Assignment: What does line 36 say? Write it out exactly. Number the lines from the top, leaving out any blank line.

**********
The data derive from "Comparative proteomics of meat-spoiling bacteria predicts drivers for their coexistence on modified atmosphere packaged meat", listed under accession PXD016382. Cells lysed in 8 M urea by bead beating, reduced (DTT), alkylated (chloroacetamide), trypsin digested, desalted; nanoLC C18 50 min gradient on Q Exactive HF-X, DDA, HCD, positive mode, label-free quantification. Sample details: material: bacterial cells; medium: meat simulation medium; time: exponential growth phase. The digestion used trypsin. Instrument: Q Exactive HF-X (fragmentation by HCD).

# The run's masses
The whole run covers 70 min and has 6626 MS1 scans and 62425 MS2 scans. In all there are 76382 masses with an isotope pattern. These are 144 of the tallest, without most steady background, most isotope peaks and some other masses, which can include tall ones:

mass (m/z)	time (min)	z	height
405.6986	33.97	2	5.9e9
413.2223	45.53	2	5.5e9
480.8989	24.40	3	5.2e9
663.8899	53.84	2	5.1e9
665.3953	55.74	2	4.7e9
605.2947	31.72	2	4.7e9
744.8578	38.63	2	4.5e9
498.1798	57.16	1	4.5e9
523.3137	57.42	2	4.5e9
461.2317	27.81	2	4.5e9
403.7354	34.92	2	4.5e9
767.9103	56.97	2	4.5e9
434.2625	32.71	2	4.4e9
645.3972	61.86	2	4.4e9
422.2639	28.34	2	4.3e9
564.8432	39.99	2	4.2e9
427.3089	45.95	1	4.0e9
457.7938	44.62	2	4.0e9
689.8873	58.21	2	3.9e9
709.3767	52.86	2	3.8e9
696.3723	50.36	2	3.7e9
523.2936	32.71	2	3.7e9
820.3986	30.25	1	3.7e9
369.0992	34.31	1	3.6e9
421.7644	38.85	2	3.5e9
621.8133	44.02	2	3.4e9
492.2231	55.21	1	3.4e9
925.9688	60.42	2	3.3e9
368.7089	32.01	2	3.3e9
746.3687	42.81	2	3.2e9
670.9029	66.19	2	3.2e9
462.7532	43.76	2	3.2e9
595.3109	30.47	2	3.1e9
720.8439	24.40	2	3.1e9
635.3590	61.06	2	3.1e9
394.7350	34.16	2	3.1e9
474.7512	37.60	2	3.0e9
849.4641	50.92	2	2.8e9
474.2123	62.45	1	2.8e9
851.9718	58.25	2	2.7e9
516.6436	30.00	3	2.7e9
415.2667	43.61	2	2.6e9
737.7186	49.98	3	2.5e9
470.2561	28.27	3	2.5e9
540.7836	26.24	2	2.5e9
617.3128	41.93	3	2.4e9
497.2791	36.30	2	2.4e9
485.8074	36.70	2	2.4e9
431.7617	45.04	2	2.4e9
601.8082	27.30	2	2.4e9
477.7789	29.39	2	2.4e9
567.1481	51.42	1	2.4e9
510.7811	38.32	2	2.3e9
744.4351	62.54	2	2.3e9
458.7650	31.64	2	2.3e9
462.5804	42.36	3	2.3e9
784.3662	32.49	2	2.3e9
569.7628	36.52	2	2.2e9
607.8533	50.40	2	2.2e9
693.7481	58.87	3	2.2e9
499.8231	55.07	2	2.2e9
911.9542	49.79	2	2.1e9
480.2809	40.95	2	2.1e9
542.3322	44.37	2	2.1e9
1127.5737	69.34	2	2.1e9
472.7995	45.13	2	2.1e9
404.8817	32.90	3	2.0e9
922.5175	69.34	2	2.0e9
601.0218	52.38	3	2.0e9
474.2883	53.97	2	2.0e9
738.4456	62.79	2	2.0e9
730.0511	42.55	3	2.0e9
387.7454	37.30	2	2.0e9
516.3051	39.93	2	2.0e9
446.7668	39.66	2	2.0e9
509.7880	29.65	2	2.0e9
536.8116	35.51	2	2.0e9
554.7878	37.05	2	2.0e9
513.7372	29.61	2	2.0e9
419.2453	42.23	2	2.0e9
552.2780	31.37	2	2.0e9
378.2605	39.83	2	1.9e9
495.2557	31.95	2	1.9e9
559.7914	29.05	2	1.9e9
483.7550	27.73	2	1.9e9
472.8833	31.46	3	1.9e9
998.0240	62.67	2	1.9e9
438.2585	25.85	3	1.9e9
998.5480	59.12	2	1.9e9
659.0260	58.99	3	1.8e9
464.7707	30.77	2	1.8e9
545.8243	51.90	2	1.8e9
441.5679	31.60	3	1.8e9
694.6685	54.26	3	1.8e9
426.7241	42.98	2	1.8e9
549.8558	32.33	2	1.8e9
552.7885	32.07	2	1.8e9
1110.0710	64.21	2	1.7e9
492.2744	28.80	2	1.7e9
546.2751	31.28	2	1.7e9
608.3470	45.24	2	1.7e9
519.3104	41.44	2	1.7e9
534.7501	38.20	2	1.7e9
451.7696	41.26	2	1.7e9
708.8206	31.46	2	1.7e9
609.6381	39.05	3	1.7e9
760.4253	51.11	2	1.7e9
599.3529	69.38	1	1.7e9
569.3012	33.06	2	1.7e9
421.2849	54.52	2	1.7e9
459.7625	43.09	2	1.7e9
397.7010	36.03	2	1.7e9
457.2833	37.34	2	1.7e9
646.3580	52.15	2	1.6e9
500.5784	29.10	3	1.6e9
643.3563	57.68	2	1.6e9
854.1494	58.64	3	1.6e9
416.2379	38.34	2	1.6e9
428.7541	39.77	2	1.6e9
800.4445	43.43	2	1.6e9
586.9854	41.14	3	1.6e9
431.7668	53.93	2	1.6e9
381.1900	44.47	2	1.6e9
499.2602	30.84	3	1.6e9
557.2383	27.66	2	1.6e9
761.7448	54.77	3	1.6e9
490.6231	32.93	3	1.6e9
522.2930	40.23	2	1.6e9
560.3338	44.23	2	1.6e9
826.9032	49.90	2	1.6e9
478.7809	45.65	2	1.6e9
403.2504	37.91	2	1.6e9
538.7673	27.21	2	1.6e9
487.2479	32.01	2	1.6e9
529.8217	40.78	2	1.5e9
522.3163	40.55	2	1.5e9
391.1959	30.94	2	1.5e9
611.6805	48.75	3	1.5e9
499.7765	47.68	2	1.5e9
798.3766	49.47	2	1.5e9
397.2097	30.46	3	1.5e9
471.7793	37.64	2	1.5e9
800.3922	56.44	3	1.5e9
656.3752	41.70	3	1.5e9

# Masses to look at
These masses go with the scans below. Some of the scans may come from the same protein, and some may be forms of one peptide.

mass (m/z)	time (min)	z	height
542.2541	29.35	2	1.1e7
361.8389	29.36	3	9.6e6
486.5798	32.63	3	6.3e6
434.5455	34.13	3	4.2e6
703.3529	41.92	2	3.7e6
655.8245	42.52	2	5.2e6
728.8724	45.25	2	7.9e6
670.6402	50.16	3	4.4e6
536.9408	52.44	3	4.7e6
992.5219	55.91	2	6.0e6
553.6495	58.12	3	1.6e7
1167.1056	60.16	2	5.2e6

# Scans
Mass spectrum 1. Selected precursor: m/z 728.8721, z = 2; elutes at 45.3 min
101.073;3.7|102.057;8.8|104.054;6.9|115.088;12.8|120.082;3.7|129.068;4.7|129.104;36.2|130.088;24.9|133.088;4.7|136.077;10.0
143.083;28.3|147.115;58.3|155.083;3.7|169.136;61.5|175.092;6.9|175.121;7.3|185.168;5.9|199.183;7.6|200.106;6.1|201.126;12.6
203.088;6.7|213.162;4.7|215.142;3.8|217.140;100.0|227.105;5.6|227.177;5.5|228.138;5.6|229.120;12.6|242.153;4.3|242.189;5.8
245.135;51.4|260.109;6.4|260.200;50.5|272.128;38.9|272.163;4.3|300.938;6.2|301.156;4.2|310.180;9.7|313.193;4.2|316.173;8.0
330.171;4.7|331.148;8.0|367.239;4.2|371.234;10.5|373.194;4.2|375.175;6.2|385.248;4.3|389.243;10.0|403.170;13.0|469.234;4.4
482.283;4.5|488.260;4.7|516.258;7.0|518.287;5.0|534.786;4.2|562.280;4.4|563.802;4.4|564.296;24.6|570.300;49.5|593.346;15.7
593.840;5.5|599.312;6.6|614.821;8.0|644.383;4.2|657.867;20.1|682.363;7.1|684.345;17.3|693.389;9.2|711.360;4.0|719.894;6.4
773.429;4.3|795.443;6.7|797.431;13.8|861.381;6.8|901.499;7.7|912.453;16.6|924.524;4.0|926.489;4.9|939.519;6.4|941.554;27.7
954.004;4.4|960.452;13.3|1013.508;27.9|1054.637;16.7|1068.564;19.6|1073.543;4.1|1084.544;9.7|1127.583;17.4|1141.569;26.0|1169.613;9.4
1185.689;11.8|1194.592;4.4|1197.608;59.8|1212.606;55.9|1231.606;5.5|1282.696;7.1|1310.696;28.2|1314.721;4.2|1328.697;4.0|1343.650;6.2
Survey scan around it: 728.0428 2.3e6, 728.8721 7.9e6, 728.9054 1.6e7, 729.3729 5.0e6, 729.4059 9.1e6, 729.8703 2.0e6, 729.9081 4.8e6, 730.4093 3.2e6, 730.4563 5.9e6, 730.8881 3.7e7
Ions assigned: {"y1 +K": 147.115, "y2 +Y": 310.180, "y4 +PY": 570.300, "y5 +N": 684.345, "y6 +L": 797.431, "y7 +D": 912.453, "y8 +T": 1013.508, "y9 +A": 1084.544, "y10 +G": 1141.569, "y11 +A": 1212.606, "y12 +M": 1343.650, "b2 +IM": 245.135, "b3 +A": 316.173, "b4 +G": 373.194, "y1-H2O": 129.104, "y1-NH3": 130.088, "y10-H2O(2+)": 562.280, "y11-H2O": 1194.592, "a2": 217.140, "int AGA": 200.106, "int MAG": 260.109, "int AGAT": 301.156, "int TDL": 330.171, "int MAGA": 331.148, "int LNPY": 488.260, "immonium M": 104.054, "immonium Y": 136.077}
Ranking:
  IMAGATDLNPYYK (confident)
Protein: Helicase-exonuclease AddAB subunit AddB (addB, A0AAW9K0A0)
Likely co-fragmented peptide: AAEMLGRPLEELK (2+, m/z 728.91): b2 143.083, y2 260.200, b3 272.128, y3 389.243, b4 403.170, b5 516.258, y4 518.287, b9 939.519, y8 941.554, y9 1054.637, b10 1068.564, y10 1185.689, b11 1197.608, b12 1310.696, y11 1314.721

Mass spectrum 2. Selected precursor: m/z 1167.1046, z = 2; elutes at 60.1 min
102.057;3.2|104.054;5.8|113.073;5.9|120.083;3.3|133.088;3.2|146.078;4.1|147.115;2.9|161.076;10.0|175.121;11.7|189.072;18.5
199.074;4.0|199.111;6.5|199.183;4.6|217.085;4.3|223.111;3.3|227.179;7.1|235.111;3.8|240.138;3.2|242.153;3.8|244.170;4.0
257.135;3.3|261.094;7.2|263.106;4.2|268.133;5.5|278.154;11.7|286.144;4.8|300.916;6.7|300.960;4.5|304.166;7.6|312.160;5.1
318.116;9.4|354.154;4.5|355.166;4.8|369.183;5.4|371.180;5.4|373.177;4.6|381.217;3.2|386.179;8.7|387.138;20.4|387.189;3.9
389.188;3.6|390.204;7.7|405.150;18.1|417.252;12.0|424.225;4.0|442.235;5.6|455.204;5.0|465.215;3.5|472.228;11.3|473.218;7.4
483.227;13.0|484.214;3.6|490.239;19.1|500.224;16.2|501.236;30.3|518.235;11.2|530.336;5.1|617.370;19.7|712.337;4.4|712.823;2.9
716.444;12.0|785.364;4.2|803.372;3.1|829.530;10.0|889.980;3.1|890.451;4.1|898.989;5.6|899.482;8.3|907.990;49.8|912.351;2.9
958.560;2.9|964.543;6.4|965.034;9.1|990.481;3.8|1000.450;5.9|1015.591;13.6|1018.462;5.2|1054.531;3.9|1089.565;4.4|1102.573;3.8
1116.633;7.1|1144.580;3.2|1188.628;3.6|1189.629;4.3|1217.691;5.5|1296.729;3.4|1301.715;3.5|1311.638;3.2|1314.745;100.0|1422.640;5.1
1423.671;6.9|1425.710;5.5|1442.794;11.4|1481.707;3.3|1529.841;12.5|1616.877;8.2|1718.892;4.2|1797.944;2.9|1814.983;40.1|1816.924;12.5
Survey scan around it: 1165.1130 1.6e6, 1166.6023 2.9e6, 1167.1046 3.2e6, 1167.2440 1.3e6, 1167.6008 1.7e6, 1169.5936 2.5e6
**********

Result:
462.7532	43.76	2	3.2e9